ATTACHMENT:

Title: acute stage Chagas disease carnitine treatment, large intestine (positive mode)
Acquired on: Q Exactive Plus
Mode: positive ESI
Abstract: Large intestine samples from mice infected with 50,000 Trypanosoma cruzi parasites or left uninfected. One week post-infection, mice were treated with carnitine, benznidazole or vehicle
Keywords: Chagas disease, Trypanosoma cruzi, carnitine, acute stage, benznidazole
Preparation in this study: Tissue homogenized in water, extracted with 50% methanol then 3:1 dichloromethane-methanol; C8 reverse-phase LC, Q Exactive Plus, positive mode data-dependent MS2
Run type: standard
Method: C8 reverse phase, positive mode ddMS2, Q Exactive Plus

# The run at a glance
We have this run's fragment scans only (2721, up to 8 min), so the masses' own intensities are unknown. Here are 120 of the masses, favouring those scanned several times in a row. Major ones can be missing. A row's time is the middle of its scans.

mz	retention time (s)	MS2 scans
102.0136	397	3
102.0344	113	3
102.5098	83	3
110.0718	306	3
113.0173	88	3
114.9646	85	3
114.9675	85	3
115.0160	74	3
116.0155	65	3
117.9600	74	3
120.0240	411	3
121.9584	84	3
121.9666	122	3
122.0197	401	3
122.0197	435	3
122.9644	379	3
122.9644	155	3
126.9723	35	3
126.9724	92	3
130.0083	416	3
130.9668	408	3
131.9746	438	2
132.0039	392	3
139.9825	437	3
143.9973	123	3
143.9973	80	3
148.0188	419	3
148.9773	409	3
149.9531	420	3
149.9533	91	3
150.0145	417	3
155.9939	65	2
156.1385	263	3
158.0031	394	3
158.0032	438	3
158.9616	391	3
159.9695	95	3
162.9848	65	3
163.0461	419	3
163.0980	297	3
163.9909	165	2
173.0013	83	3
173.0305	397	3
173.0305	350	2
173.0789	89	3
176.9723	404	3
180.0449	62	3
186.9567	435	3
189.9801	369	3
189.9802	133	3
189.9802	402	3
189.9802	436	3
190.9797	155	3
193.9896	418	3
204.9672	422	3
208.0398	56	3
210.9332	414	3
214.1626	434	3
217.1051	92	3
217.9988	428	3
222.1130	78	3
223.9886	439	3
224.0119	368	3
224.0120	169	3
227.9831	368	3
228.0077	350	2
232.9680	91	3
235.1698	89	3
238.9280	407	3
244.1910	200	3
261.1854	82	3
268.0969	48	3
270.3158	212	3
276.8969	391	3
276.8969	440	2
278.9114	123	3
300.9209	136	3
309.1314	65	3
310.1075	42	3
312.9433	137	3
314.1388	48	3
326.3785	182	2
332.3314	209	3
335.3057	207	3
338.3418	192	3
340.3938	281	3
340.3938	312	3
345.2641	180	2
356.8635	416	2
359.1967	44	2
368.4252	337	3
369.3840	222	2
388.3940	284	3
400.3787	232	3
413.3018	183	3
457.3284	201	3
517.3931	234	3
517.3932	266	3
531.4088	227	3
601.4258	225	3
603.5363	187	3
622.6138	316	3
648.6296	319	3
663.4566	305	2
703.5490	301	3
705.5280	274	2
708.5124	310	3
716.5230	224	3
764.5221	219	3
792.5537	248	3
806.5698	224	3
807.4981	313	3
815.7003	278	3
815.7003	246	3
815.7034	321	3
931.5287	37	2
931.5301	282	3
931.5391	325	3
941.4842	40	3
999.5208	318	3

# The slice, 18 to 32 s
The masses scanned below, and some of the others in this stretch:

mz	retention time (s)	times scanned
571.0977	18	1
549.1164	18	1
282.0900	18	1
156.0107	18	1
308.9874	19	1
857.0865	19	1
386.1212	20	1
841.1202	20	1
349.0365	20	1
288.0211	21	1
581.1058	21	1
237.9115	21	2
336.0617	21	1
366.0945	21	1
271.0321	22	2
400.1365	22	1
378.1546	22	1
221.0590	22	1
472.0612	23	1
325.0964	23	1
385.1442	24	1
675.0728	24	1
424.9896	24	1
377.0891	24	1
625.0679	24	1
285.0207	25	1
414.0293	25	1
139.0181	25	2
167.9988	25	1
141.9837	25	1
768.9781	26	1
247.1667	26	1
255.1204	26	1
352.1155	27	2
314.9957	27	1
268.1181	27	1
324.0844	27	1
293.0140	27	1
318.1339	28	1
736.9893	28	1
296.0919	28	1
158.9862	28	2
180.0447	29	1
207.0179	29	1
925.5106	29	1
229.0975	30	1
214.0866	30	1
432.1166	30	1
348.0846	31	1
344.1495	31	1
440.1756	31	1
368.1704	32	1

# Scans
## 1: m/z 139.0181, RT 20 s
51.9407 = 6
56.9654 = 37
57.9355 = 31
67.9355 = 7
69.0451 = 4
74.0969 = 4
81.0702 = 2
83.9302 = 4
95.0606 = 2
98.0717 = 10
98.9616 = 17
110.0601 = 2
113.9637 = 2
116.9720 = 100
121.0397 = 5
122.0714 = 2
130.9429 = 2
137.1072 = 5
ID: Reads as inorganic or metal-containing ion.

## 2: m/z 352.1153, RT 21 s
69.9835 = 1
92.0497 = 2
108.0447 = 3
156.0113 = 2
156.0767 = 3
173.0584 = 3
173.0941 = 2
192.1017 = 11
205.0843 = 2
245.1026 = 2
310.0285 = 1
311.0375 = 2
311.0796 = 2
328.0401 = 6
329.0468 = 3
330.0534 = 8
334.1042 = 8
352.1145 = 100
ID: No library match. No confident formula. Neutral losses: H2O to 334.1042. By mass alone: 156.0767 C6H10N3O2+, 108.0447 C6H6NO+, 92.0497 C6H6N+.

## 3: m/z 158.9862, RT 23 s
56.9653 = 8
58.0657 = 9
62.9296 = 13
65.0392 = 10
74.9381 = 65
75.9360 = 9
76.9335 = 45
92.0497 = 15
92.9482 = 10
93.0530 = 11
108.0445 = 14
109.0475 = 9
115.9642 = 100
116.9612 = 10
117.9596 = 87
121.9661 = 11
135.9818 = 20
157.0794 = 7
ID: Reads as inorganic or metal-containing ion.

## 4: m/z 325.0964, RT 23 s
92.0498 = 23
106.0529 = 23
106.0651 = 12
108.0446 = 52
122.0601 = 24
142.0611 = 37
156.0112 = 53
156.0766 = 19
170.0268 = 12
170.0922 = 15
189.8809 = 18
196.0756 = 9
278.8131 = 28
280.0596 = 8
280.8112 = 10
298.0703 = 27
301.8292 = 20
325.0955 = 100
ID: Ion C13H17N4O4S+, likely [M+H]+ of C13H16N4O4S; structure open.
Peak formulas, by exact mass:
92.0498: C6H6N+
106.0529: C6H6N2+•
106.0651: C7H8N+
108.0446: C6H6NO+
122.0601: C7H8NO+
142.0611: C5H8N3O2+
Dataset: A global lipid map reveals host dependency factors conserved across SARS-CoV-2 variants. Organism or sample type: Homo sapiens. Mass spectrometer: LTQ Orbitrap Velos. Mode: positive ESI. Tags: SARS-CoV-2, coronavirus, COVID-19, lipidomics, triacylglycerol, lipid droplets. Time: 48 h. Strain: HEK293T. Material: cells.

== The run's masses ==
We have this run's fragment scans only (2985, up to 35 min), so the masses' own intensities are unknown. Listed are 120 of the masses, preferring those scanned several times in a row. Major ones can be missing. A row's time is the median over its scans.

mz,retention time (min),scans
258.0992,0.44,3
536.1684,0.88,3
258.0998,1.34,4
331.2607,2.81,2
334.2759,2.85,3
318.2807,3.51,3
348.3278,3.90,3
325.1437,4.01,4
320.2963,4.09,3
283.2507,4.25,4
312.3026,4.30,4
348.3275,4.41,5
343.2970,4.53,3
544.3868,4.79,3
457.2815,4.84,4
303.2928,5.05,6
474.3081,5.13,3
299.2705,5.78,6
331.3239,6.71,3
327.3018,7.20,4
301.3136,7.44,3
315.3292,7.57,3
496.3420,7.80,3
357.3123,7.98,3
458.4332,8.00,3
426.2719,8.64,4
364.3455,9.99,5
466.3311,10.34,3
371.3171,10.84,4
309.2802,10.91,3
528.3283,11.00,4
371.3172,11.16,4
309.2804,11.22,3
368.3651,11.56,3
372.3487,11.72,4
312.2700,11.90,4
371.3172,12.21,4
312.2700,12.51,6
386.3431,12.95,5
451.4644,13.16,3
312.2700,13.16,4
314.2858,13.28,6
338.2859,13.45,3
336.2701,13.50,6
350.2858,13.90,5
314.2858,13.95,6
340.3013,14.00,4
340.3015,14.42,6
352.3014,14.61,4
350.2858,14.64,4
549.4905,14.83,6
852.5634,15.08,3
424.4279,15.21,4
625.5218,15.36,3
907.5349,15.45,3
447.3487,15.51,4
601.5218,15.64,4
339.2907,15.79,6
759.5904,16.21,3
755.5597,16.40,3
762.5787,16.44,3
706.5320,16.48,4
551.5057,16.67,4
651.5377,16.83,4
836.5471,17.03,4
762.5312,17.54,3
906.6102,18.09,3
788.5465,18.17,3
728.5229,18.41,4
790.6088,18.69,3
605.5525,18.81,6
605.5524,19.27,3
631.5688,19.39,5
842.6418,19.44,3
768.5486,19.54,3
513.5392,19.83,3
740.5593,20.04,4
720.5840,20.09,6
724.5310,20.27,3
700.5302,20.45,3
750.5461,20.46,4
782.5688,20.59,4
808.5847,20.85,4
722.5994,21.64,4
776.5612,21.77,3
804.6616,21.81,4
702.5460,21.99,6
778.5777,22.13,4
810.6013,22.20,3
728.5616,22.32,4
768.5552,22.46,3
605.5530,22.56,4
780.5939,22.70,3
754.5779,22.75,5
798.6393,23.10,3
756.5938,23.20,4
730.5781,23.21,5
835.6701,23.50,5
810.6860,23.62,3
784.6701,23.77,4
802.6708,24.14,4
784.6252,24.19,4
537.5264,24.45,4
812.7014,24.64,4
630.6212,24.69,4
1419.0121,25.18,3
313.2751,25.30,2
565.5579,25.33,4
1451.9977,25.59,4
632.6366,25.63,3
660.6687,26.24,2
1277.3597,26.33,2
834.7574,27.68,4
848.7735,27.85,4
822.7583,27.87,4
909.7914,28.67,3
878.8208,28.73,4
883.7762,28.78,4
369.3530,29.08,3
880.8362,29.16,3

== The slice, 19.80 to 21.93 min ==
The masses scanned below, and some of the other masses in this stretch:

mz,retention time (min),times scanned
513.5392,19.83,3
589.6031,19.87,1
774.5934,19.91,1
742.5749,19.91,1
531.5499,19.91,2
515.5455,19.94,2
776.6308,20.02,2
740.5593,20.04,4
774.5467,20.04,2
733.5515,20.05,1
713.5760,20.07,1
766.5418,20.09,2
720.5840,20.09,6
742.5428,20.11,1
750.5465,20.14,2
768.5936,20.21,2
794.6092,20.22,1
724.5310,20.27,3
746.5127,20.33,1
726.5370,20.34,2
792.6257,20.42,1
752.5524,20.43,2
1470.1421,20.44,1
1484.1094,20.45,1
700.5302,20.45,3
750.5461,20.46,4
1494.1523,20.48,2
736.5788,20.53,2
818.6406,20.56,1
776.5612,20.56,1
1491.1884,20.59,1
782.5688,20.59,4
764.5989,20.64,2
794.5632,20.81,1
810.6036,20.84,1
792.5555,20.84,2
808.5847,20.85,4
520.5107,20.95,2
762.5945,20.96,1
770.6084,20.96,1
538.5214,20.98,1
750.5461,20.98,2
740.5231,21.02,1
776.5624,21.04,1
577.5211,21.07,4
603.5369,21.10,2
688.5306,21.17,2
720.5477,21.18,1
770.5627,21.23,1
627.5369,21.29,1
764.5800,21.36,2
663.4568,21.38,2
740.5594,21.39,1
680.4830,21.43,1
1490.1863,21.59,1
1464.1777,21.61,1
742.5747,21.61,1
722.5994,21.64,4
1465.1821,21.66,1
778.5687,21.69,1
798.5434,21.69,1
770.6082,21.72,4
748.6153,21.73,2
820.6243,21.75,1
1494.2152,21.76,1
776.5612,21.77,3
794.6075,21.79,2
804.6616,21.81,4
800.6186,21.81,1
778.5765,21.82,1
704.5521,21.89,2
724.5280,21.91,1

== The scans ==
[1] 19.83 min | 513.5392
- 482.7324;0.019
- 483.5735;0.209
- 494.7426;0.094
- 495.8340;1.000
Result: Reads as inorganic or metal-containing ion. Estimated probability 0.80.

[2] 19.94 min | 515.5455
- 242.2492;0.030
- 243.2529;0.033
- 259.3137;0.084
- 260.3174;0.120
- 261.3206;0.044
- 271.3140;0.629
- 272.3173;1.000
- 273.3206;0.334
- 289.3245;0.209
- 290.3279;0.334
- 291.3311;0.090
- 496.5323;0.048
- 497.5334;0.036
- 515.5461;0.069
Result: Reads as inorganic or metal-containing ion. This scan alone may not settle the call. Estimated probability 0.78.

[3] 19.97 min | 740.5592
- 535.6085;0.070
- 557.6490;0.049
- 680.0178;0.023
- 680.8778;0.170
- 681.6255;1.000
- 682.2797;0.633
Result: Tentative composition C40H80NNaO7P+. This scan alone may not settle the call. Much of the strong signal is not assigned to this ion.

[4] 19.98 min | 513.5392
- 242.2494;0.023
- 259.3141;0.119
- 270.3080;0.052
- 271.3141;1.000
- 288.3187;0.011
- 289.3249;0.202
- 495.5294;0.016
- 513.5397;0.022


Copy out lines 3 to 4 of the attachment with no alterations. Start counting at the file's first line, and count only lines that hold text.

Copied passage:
Mode: positive ESI
Abstract: Large intestine samples from mice infected with 50,000 Trypanosoma cruzi parasites or left uninfected. One week post-infection, mice were treated with carnitine, benznidazole or vehicle